‘Out of the question’ - Russia ATTACKS new United States sanctions over Salisbury poisoning

‘Out of the question’ - Russia ATTACKS new United States sanctions over Salisbury poisoning

They were aimed at punishing Putin's government for having "used chemical or biological weapons in violation of worldwide law", spokeswoman Heather Nauert said in a statement.

Former Russian spy Sergei Skripal and his daughter were poisoned by Novichok, a military-grade nerve agent, in the British town of Salisbury in March.

When asked about how the new sanctions jibe with President Trump's desire to improve relations with Russian Federation, which he made quite clear during last month's summit with Vladimir Putin in Helsinki, a State Department official said they're perfectly aligned, as the entire Trump administration is "tough on Russian Federation".

The US administration is obliged to act, under legislation, if chemical or biological weapons have been used.

Lawmakers from Russia's ruling party accused US politicians of treating the country like a punching bag in their partisan infighting and in midterm campaigning.

The Guardian this week reported the Government is set to submit an extradition request to Moscow for two Russians suspected of carrying out the Salisbury nerve agent attack. One of them died.

The law requires the president to terminate arms sales, deny us credit and prohibit the export of sensitive technology to any country using chemical or biological weapons.

European countries and the United States expelled 100 Russian diplomats after the attack, in the strongest action by Trump against Russia since he came to office.

Melania Trump's parents are now U.S. citizens
The First Lady wears an nearly "naked" dress while accompanying her husband to the North Atlantic Treaty Organisation summit. Green cards can also be obtained through employment, receiving asylum or refugee status, or in other special circumstances.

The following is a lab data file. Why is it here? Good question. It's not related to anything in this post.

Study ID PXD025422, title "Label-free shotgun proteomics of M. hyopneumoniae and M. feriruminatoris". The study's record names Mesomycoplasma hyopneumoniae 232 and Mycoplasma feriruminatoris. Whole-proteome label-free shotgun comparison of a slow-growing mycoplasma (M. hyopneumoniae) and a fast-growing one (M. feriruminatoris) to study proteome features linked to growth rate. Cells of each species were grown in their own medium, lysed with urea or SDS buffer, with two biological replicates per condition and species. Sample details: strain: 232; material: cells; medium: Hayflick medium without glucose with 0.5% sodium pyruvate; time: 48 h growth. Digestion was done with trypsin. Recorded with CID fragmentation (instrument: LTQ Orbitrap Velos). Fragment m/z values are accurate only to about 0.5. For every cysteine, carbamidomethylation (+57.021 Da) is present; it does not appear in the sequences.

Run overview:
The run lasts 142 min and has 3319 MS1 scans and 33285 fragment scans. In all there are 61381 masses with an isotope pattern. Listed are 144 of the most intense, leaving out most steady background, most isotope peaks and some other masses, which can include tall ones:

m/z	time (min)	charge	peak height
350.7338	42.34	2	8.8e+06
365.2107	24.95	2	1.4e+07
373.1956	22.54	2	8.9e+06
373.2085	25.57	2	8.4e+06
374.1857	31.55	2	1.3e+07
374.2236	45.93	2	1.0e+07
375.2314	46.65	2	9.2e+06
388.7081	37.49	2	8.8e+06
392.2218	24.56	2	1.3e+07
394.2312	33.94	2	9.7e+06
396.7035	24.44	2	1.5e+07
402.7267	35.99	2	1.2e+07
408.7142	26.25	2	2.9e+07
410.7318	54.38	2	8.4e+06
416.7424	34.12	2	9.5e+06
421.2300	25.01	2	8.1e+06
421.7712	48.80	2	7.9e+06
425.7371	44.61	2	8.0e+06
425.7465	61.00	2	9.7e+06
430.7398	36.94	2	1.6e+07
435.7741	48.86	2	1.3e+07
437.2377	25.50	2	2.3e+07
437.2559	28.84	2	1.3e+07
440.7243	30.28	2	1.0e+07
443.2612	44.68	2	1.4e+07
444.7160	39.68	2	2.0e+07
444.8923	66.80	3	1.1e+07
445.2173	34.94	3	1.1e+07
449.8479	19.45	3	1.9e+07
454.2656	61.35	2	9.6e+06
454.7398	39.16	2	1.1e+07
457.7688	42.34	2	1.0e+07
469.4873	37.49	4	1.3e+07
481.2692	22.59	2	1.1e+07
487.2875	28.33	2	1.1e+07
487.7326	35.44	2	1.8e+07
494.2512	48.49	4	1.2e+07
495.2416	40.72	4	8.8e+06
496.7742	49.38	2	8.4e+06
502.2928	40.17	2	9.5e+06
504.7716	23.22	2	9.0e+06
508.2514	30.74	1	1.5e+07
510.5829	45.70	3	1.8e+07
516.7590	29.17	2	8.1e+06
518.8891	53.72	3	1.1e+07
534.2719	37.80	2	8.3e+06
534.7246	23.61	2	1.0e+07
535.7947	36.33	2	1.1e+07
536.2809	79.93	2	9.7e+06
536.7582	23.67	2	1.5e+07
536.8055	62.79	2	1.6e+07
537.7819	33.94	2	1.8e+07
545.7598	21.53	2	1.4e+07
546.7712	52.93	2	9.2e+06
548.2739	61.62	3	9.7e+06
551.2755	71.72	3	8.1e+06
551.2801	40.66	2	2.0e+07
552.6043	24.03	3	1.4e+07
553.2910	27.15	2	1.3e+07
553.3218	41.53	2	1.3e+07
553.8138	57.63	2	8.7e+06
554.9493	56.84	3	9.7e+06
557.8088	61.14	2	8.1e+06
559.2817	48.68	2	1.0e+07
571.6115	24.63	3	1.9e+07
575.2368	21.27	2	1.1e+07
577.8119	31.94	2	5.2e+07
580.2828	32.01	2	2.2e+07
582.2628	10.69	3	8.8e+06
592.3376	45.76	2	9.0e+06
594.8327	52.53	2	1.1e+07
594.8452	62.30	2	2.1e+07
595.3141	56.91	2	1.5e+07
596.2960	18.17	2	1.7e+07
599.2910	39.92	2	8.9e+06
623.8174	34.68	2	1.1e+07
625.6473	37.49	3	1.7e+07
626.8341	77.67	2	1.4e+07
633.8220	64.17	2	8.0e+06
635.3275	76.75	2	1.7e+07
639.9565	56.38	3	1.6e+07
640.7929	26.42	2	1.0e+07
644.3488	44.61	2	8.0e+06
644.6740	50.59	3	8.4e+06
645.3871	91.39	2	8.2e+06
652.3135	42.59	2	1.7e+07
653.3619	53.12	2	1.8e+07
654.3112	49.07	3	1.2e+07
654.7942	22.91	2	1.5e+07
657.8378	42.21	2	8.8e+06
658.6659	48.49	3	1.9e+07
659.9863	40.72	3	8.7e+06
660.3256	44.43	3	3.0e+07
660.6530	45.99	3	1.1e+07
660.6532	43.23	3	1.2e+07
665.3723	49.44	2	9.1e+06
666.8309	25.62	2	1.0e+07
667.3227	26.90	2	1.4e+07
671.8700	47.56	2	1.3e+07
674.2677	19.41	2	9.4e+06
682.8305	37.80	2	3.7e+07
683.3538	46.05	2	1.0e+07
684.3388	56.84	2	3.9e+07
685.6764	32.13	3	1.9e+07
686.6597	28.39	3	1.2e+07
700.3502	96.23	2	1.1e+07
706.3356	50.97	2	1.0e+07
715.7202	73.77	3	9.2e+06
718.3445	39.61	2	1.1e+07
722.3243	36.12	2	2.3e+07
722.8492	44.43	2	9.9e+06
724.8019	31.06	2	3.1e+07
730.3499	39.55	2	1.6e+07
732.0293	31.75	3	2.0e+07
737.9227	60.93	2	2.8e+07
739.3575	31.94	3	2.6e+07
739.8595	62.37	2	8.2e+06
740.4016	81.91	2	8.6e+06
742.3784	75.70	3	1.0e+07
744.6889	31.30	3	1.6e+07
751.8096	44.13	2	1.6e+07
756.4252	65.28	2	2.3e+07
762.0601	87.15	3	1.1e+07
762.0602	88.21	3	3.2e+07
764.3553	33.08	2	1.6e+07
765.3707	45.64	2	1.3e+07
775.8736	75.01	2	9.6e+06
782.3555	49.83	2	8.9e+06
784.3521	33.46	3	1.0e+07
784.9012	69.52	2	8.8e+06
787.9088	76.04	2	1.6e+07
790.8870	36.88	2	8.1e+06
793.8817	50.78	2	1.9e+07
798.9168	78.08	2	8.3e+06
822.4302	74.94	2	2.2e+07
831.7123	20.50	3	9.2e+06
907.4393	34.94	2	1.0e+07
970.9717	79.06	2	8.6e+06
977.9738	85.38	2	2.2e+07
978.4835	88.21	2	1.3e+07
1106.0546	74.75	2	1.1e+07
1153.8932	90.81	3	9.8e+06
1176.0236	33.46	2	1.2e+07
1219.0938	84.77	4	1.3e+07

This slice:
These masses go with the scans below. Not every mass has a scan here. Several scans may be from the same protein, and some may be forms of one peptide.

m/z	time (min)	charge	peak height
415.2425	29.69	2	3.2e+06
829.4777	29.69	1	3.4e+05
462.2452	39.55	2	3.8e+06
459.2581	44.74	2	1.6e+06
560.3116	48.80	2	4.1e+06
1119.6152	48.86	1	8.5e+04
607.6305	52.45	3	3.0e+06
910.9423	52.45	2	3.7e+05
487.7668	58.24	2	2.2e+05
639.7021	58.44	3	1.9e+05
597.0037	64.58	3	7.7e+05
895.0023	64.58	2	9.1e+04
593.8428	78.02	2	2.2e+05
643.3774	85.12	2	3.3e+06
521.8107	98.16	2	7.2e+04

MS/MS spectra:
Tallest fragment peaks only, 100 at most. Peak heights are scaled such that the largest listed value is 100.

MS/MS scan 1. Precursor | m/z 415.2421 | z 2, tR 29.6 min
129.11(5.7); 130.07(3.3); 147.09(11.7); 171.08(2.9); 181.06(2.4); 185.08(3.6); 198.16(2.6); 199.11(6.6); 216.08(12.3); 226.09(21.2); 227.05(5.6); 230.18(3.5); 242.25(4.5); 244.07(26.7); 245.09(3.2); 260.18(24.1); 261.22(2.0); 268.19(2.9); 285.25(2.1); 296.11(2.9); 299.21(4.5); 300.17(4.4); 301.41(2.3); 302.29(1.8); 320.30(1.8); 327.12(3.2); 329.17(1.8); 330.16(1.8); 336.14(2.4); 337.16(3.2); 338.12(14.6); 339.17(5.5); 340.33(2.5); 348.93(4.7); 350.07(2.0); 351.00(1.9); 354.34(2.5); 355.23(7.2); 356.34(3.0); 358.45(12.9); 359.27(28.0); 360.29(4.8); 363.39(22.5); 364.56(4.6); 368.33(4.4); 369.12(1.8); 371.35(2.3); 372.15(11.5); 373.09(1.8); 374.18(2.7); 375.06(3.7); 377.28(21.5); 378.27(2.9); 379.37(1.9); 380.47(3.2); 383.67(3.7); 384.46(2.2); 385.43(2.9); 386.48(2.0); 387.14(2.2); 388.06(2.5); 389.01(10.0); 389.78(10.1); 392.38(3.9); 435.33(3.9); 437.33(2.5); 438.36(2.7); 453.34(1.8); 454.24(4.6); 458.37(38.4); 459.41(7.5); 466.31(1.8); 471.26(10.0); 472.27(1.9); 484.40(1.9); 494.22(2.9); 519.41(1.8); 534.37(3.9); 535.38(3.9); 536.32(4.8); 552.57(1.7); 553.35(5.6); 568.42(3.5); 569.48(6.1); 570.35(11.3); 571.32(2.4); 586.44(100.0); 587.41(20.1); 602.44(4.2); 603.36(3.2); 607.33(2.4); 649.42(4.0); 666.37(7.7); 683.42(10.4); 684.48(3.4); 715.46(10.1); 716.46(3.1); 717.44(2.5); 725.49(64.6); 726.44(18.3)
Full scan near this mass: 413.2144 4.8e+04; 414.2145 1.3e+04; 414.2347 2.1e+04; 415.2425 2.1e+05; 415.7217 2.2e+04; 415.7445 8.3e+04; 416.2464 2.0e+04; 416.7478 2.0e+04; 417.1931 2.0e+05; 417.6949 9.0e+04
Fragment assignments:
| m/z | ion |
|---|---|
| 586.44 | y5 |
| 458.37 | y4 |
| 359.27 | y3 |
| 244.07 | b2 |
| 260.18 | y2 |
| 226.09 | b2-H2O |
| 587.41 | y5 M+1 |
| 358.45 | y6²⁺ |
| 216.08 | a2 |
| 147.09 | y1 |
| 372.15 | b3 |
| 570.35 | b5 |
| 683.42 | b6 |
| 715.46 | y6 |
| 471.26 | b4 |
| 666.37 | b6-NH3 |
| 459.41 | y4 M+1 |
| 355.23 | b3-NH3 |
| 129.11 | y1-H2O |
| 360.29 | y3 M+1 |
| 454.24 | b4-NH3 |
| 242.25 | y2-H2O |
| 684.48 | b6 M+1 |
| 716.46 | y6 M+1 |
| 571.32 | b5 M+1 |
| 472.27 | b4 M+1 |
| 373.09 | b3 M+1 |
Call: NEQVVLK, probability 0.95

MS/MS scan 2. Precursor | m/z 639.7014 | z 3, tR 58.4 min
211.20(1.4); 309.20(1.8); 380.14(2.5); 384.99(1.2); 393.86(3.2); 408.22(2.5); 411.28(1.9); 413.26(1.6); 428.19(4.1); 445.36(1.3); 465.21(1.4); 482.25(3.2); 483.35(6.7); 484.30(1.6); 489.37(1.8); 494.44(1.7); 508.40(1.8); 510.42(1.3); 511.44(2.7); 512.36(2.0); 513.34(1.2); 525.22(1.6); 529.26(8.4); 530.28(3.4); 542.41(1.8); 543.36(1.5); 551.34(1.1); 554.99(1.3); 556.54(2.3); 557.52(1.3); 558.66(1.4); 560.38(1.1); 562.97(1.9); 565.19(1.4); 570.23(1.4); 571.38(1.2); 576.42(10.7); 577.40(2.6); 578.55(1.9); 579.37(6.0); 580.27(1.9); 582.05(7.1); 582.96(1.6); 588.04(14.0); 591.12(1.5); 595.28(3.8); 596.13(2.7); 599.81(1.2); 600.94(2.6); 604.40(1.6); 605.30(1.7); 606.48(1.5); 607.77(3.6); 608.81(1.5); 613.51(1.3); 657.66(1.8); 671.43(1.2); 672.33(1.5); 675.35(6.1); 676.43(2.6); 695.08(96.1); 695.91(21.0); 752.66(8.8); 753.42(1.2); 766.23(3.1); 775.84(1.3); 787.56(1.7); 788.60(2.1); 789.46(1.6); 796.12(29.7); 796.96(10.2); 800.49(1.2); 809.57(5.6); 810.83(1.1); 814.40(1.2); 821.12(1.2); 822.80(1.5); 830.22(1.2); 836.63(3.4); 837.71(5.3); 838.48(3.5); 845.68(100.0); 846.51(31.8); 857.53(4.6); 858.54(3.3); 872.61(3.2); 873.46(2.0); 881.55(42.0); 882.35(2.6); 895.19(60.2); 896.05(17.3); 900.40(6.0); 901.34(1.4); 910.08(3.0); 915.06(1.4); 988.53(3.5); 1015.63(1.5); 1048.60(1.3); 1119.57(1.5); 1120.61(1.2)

While the central bank has not replied to Reuters request for comment about implications of the ruble's drop, Finance Minister Anton Siluanov has tried to dismiss concerns about Russia's vulnerability to the USA sanctions.

"We confirmed that we continue to strongly stand for an open and transparent investigation of the crime committed in Salisbury and for bringing the culprits to justice".

Elaborating in a briefing today, a State Department official said the most significant sanction is "the imposition of a presumption of denial for all national security sensitive goods or technologies that are controlled by the Department of Commerce pursuant to the Export Administration Regulations".

"In our view, these and earlier restrictions are absolutely unlawful and don't conform to worldwide law", Mr Peskov said.

A photo released by the Russian Foreign Ministry shows U.S. President Donald Trump with Russian Foreign Minister Sergei Lavrov, left, and then Russian Ambassador to the U.S. Sergei Kislyak in the White House in May 2017.

The new sanctions will not fully take effect until later in August, but already the Russian ruble tumbled to two-year lows and nervous investors began selling off Russian assets. "So that is going to be a carve-out under this - under these new sanctions", the official added.

Poisoned: Russian ex-spy Sergei Skripal, 66, and his daughter Yulia Skripal, 33.

Irina Yarovaya, deputy speaker of the State Duma, is the latest Russian official to condemn the sanctions that have sent the rouble tumbling and sparked fears of economic catastrophe. Paul's meeting with Putin will allow Trump to communicate this uncomfortable decision with some diplomatic cordiality.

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